Frederick the Great was never the type of Monarch to flaunt his royal status...for example, he said a crown was merely a hat that let the rain in....and he never wore any royal regalia. What he did wear was a soldiers tunic and one decoration, the Order of the Black Eagle Breast Star. The motto… Continue reading This Black Eagle Breast Star is the only decoration Frederick ever wore on his uniform.
If a nobleman wanted a woman, he simply took possession of her...that is how it was in the first half of the Middle Ages... from the 5th to 11th centuries. The concept of love and chivalry were unknown. But, by the end of the 12th century, leaders such as the German Kaiser Heinrich VI and… Continue reading The Codex Manesse documented the new concept of love and chivalry, especially that a man should conquer his woman’s heart.
In this famous image by Professor Wilhelm Camphausen, Bismarck is conversing with Napoleon III after the French Emperor was captured at the Battle of Sedan on September 2, 1870. Two months earlier, in July 1870, on the tenuous pretext of opposing a Hohenzollern appointment to the throne of Spain, the French Empire declared war on… Continue reading The quick German victory over France stunned neutral observers in 1870
This is an artist’s rendering of Breslau’s Old City Hall, from an early 20th century series of prints used by the Norddeutscher Lloyd (North German Lloyd) ship company, operating out of Bremen, Germany. The city of Breslau in Silesia has a long German history, but it is no longer part of Germany. It’s the same… Continue reading The city of Breslau in Silesia has a long German history, but it is no longer part of Germany
Germany's war contingency plans...drawn up in 1905...were a creative strategy to achieve a rapid victory in a two front war. The goal of rapid engagement was seen as a way to win and also save lives and minimize economic damage to all belligerents. So the plan, dubbed the "Schlieffen Plan" after its designer Count Alfred… Continue reading The Schlieffen Plan was put into action in 1914, but trouble in East Prussia changed the course of history.
Russian Empress Catherine the Great was actually German. Before she became Empress of Russia and renamed Catherine, her real name was Sophie Friederike von Anhalt-Zerbst-Domburg. She was born in 1729 in Stettin in Pommerania, Prussia. After she ascended to the throne, she wanted industrious and skilled Germans to colonize her vast Russian Empire. In 1763,… Continue reading Germans were enticed to emigrate into the Russian Empire in 1763 by Catherine the Great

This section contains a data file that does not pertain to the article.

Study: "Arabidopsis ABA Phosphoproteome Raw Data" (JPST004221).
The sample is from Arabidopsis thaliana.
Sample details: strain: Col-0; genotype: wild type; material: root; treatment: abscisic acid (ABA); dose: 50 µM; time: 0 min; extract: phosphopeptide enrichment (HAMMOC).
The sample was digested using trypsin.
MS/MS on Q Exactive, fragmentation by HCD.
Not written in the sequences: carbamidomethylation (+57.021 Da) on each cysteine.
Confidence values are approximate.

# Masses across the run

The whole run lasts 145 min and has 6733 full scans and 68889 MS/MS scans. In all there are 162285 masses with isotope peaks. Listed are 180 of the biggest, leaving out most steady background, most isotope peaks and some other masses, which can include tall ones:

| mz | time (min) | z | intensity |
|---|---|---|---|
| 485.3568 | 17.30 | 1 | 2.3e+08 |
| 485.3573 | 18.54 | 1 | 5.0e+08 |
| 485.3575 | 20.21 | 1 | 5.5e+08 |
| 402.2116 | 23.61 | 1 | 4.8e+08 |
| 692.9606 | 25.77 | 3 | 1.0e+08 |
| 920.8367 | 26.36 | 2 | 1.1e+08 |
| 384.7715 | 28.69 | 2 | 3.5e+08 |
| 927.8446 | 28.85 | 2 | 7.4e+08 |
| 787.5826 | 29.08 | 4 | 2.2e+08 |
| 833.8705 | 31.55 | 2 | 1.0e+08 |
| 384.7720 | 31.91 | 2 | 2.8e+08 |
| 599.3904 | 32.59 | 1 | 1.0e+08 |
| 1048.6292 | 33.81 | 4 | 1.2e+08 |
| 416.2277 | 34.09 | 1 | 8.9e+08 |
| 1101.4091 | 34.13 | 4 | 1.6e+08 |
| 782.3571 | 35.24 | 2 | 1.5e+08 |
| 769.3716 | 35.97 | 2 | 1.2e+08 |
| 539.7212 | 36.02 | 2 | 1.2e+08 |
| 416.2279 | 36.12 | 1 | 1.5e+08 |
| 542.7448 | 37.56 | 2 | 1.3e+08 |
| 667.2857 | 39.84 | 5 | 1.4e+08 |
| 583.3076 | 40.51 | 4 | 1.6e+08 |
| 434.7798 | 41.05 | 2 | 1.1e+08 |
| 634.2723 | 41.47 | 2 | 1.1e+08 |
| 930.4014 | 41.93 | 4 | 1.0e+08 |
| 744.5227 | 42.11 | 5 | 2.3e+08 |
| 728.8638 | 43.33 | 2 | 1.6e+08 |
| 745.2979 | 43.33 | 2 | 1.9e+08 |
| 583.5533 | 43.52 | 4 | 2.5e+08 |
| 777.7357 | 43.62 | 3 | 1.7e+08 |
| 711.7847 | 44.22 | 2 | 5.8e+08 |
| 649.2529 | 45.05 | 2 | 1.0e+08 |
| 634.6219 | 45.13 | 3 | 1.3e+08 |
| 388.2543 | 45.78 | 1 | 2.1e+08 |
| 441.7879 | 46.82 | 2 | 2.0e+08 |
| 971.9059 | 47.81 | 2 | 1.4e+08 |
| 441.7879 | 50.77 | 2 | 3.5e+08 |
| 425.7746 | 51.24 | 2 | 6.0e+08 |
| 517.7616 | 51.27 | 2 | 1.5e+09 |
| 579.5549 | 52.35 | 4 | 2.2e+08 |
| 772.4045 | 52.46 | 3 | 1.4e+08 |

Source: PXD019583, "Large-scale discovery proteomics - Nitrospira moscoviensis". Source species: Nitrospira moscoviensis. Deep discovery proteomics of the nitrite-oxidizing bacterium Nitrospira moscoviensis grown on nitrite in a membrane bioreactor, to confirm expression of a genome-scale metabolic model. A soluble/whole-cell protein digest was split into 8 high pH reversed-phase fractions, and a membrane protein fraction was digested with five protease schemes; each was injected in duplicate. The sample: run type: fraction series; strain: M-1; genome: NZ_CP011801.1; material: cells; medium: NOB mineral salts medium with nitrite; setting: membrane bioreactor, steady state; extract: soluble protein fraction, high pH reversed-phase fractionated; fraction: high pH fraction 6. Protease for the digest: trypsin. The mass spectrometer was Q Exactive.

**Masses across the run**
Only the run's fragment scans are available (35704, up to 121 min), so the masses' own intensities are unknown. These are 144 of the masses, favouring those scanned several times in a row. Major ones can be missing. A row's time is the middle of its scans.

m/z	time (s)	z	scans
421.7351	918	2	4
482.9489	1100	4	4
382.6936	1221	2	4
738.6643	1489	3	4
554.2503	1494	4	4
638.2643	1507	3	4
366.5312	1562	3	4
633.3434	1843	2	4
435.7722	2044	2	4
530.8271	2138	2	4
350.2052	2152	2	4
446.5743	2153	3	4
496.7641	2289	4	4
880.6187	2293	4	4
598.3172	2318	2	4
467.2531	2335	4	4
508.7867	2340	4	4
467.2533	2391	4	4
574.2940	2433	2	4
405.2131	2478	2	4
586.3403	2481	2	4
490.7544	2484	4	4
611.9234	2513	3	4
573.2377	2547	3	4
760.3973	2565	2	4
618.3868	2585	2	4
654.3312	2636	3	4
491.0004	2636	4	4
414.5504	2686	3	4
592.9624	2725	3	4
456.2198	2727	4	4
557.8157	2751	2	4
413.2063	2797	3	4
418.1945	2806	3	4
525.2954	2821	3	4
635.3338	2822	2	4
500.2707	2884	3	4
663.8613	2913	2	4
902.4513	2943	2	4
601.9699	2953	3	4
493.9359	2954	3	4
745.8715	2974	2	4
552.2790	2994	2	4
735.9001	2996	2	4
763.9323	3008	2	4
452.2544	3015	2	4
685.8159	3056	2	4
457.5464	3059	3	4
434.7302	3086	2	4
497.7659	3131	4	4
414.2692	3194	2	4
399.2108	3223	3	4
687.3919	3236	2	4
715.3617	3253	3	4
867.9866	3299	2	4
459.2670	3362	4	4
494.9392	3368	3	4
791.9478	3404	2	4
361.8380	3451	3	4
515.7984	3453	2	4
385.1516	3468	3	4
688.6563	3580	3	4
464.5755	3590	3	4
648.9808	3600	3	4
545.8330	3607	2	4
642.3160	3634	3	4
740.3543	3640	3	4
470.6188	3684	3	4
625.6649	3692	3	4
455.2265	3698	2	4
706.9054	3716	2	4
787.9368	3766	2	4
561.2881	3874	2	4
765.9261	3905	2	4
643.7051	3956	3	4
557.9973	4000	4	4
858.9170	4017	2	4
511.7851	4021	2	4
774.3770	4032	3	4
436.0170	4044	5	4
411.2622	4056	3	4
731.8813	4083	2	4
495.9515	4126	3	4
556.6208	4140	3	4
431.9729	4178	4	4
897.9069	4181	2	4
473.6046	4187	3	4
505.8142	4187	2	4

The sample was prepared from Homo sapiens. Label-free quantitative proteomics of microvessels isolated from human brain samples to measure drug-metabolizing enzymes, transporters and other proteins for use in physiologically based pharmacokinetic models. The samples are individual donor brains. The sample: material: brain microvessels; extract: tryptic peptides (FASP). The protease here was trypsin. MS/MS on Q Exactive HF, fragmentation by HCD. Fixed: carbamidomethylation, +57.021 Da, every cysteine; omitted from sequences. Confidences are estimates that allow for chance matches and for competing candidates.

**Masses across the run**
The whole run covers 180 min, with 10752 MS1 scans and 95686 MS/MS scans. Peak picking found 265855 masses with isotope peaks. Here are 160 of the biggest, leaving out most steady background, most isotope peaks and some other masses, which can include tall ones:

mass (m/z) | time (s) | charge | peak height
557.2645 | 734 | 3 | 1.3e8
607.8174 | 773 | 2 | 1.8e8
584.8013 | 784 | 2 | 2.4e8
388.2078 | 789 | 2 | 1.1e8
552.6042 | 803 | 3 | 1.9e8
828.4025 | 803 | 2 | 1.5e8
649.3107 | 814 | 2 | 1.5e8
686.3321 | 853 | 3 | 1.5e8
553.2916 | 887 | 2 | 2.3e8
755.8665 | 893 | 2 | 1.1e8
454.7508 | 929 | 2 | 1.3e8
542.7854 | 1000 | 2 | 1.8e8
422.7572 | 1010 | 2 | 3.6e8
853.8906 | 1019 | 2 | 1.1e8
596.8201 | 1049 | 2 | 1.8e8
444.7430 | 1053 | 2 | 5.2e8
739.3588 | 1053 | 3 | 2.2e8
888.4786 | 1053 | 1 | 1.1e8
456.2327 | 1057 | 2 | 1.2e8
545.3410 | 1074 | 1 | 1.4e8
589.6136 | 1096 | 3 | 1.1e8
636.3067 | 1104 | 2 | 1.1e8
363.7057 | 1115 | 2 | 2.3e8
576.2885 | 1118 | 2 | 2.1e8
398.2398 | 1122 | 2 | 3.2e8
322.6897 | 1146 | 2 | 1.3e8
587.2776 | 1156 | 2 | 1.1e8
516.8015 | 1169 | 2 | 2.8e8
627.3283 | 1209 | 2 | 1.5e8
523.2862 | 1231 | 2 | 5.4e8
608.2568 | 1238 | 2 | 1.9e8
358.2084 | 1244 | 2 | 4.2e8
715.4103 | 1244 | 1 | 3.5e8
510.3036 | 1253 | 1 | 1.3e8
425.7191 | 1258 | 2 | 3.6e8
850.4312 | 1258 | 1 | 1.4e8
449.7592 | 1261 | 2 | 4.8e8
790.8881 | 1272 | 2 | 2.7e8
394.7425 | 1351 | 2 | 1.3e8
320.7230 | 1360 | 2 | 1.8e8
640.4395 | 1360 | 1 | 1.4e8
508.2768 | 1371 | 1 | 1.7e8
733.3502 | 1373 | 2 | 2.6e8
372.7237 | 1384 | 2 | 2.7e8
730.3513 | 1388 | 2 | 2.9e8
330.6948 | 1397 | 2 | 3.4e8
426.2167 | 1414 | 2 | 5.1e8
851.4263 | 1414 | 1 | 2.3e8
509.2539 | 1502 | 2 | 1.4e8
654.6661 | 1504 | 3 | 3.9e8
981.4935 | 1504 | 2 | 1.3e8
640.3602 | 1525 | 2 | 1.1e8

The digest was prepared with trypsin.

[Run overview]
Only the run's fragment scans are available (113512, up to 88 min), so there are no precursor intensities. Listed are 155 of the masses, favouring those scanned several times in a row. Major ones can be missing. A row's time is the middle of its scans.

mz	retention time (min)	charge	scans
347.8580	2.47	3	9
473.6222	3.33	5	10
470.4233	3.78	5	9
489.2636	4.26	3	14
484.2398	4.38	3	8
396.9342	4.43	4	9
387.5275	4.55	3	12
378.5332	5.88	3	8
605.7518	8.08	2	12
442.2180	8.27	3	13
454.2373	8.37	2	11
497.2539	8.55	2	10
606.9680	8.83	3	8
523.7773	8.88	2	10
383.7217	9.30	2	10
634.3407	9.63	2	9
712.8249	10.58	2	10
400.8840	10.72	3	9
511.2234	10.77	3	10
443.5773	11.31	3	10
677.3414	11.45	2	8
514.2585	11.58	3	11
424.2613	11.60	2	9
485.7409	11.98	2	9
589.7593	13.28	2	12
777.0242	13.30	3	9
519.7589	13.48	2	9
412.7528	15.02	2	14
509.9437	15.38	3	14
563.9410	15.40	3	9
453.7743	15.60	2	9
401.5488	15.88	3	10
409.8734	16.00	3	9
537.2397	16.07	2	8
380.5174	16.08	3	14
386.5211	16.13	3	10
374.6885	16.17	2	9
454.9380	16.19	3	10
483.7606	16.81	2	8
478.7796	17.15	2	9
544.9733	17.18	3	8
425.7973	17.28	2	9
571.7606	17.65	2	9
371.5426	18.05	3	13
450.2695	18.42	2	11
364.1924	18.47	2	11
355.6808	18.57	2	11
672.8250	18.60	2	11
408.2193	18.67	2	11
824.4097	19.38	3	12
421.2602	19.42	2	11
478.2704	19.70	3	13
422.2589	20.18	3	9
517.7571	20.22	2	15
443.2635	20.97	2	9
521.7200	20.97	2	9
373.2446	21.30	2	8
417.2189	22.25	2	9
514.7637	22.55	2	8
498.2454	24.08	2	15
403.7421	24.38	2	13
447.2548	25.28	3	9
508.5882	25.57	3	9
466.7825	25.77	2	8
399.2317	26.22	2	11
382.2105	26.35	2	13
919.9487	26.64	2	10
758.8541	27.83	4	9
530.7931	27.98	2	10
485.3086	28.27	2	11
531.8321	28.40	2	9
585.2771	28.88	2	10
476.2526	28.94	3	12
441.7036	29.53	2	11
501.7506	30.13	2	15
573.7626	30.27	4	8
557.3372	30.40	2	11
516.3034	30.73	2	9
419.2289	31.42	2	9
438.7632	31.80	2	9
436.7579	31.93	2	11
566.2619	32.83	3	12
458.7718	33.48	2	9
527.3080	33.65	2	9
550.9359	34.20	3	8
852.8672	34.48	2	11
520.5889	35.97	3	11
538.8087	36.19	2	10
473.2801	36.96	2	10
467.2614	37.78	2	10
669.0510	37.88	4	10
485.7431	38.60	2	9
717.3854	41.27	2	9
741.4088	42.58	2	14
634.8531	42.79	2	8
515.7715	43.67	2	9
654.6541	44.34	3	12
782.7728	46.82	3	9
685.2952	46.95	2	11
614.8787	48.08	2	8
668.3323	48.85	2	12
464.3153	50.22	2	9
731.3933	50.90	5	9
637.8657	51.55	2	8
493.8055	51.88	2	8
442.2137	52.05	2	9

"Dinner at the Ball" captures a moment in time during the high point of peace and prosperity in the German Empire. It was 7 years after the German unification of 1871 and was the era of Kaiser Wilhelm I and his Chancellor Bismarck, who created a booming economy and a foreign policy that produced 43… Continue reading “Dinner at the Ball” captures a moment in time during the high point of peace and prosperity in the German Empire
Most of us know about the famous Battle of Waterloo, commanded by the Duke of Wellington, who decisively defeated Napoleon 200 years ago. But, would it surprise you to know that German soldiers were actually the bulk of the forces that defeated Napoleon at Waterloo? Or that the Germans led by Prussia’s Gebhard von Blücher…… Continue reading At Waterloo, Napoleon was defeated by a combined force of 76,000 Germans, 25,000 British and 17,000 Dutch and Belgians.
Two hundred years ago was a joyous time in Germany as the people celebrated the end of French dominance in Europe and the beginning of a long period of peace ahead. They also celebrated the return of Berlin's Brandenburg Gate statue of Victoria on a four horse dtawn chariot. 1814...Berlin celebrated the return of Berlin's… Continue reading In 1814 German Field Marshal Blücher briefly occupied Paris and recovered the stolen Brandenburg Gate Statue
This candlelit scene depicts an 18th century “Flute Concert at Sanssouci”. It’s a painting by Adolph von Menzel, showing Frederick II of Prussia, known to history as Frederick the Great, playing the flute in his music room at Sanssouci, accompanied by C. P. E. Bach on the harpsichord. As a musician, Frederick wrote 4 symphonies… Continue reading Frederick the Great playing the flute, accompanied by C. P. E. Bach